The Inflation Reduction Act (IRA) is largely considered one of the most impactful pieces of legislation passed in America in recent memory, and the single largest investment in clean energy in the history of the nation.
The ramifications of the IRA are far-reaching in their long-term impacts on a variety of industries – not to mention the United States and the world as a whole. Of particular interest to organizations in the public sector are the ways that the IRA can support, benefit and provide financial support to public school districts.
What is the IRA?
Let’s start by discussing the basics of the IRA, which was signed into law on Aug. 16, 2022. The legislation provided $738 billion in funding and $499 billion in new spending and tax cuts as part of a 10-year plan to build a new, clean-energy economy, provide good-paying jobs, and cut pollution.
With the passage of the IRA (among other actions by the government and contributions by the population), the Department of Energy estimates the U.S. will be able to reduce economy-wide greenhouse gas emissions by 2030.
On a basic level, the IRA provides programs that encourage clean energy, clean vehicles, clean buildings, and clean manufacturing. This is accomplished by providing tax credits and deductions, grants and loans for qualifying projects.
Why is the IRA important to school districts?
The IRA provides school districts the ability to receive tax credits. Tax-exempt owners can receive a “direct payment” in the form of cash payment from the IRS. These include state and local governments, not-for-profits, tribes, and potentially schools. We won’t know if school districts are eligible for the direct pay provision for the IRA tax credits until guidance is issued on instrumentalities and whether or not they are eligible. In addition, school districts may have the ability to benefit from the Section 179D Energy Efficient Commercial Buildings Tax Deduction for their projects by working with their architects or engineers.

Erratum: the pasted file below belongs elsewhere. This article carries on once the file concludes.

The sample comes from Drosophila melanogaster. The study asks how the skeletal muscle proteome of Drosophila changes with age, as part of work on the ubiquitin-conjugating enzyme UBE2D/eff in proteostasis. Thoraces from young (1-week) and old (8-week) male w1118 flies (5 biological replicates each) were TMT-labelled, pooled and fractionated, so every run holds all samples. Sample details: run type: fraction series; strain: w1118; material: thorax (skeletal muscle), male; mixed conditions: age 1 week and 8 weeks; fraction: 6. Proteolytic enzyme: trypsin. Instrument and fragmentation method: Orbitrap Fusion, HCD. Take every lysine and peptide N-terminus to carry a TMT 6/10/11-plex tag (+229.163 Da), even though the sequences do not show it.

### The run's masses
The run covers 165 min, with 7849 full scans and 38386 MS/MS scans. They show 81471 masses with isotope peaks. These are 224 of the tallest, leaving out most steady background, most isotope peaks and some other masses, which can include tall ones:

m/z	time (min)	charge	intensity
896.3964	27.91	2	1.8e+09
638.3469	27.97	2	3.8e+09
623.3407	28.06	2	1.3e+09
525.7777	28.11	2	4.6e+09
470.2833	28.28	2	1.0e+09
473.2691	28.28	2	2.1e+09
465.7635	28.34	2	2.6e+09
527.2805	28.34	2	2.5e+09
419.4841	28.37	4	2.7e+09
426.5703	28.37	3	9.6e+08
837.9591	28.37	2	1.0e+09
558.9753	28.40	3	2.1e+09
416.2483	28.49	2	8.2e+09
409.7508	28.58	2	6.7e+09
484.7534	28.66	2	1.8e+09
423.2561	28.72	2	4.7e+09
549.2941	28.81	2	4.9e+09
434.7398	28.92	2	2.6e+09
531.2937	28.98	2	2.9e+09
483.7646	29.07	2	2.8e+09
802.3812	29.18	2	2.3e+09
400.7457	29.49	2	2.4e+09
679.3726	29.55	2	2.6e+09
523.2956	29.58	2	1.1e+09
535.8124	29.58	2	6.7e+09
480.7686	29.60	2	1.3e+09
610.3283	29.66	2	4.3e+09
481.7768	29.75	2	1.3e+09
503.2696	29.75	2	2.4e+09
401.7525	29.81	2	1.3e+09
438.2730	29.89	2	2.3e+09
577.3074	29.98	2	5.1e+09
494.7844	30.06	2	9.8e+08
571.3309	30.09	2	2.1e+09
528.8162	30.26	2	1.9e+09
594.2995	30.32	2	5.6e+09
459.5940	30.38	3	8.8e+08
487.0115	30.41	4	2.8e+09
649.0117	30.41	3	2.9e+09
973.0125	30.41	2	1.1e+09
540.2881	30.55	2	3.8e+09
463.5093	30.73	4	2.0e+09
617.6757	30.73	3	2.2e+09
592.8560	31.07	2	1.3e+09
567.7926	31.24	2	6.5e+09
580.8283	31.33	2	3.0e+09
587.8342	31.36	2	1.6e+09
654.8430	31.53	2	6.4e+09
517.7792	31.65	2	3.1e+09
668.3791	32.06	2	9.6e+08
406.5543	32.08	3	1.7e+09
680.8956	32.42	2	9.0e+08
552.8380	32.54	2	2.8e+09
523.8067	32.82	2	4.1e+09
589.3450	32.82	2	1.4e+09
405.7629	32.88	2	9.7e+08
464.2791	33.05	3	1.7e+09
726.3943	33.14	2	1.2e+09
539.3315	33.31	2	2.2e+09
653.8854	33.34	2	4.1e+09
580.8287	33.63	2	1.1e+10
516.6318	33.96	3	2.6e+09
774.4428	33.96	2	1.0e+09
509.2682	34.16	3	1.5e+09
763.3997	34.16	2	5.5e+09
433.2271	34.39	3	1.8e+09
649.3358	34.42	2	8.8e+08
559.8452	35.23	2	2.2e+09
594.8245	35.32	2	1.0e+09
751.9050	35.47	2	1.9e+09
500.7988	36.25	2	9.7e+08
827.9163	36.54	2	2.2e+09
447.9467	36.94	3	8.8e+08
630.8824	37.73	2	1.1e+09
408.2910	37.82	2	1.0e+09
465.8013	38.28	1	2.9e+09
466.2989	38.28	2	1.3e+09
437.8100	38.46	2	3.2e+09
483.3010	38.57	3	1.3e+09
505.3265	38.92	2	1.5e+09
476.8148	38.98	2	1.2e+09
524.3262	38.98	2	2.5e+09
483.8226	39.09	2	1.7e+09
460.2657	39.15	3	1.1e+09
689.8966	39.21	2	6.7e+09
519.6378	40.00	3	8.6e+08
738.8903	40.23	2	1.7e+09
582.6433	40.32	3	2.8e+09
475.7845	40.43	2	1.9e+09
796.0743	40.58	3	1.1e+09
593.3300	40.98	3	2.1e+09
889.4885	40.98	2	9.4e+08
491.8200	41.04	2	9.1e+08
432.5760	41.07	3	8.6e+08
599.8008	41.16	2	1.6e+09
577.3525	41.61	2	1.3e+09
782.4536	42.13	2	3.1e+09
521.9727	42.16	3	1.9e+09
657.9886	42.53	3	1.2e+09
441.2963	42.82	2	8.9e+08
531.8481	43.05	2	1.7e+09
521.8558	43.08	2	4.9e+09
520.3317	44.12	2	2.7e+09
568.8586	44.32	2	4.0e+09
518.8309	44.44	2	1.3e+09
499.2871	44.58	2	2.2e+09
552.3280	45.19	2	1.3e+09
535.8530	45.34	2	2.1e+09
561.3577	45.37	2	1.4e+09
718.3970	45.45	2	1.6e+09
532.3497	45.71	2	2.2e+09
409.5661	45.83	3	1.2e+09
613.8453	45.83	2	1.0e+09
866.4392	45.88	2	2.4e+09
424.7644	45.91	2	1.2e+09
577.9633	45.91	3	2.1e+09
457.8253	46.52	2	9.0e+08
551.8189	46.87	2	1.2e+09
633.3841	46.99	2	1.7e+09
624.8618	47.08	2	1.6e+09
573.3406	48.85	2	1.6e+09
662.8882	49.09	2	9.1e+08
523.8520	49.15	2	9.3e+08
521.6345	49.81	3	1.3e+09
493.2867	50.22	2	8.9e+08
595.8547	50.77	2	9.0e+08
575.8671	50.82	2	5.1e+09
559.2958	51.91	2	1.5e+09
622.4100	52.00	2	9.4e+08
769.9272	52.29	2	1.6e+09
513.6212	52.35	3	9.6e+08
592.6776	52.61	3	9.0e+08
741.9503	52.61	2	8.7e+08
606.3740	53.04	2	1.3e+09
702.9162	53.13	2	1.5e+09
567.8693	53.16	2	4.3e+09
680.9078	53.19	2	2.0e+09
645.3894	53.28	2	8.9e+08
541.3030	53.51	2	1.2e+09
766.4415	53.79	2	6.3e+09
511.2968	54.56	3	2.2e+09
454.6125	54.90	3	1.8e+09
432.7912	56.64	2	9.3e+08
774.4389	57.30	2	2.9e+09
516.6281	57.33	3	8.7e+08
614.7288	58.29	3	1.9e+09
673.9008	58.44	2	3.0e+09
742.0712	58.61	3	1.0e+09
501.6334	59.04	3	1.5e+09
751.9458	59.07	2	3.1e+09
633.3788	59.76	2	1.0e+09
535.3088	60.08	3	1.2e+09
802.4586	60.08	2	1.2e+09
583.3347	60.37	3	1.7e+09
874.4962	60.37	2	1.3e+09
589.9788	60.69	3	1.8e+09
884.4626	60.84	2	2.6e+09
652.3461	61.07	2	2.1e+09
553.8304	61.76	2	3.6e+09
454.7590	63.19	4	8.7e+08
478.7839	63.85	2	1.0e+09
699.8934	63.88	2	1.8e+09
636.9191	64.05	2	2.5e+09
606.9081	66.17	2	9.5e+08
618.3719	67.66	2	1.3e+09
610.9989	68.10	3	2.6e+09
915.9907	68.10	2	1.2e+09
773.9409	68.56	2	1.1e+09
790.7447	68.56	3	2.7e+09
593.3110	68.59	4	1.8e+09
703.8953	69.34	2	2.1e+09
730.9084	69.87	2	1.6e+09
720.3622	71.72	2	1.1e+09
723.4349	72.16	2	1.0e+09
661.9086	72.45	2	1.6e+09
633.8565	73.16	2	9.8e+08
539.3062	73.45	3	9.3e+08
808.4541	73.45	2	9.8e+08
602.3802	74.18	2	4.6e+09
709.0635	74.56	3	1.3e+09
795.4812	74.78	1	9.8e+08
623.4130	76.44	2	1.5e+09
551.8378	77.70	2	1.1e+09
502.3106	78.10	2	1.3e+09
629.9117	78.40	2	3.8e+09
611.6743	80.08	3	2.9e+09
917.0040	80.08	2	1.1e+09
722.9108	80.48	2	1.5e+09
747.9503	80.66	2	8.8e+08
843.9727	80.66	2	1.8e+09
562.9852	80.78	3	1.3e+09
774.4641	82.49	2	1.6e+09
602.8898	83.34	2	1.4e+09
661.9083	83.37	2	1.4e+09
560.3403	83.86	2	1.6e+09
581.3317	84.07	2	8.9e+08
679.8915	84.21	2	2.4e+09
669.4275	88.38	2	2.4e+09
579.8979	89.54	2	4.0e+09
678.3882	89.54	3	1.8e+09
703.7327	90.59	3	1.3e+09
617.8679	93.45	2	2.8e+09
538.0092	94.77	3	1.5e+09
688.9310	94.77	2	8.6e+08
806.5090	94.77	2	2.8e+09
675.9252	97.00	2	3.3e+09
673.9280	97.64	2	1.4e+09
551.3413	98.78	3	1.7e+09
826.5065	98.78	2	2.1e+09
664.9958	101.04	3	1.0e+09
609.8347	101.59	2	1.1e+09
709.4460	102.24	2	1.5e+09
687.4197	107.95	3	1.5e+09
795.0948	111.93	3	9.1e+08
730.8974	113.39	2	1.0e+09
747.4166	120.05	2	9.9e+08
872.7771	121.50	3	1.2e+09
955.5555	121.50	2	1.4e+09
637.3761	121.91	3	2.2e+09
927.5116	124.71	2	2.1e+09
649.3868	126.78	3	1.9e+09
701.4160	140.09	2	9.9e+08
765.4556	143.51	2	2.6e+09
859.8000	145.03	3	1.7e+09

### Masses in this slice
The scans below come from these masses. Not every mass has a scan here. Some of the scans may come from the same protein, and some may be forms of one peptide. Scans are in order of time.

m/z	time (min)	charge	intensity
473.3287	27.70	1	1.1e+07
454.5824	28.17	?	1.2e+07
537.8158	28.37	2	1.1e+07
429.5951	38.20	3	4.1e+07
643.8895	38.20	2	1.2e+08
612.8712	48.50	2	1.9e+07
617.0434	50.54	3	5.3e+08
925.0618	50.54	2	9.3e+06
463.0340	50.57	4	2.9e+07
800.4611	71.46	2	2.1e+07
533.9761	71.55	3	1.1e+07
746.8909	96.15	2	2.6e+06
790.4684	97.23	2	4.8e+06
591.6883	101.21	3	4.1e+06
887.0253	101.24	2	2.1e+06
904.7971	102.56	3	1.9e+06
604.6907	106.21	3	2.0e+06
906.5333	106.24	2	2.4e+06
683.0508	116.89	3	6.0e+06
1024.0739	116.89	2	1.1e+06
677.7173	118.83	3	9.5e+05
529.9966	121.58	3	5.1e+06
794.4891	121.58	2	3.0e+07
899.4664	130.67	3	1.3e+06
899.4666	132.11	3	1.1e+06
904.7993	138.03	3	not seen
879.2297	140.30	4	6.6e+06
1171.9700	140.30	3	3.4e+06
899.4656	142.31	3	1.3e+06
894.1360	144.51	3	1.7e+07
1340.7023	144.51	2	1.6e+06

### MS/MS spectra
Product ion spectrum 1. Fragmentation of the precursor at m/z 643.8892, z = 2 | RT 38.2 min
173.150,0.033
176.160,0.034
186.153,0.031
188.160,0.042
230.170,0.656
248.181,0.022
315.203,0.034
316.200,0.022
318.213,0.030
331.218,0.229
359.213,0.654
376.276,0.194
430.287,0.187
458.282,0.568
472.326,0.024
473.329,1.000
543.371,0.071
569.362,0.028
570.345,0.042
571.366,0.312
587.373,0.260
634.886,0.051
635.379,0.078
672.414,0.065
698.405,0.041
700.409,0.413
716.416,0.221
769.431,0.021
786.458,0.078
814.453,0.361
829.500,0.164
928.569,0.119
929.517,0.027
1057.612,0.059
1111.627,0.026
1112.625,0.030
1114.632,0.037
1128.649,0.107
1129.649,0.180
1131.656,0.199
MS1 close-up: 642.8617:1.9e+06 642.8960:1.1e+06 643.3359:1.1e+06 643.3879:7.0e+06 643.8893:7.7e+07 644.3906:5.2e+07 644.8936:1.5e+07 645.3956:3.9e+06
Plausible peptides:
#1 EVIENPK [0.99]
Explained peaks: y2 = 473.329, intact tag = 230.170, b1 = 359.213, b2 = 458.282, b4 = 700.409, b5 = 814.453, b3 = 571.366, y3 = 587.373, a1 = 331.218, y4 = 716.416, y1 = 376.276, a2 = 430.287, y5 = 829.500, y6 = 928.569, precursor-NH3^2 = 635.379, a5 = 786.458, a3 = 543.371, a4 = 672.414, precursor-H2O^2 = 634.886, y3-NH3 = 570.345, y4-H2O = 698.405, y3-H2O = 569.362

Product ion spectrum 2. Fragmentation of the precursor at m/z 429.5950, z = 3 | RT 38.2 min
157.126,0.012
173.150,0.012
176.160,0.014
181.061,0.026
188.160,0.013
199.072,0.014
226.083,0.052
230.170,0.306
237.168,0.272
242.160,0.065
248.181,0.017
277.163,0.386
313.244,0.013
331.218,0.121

Assuming school districts will be included as eligible instrumentalities, they will be able to select from the two types of credits that have a clean energy focus – the investment credit, or the production credit. Investment credits can help with the upfront costs of installing a clean energy system, like solar or geothermal. Production credits are based on the projected amount of energy a system will produce.
Yet, what does all this mean for your school district? To determine that answer, we encourage you to ask yourself the following three questions. The discussion below assumes a “yes” answer to the initial question above – whether school districts are eligible to receive credit-based direct payments.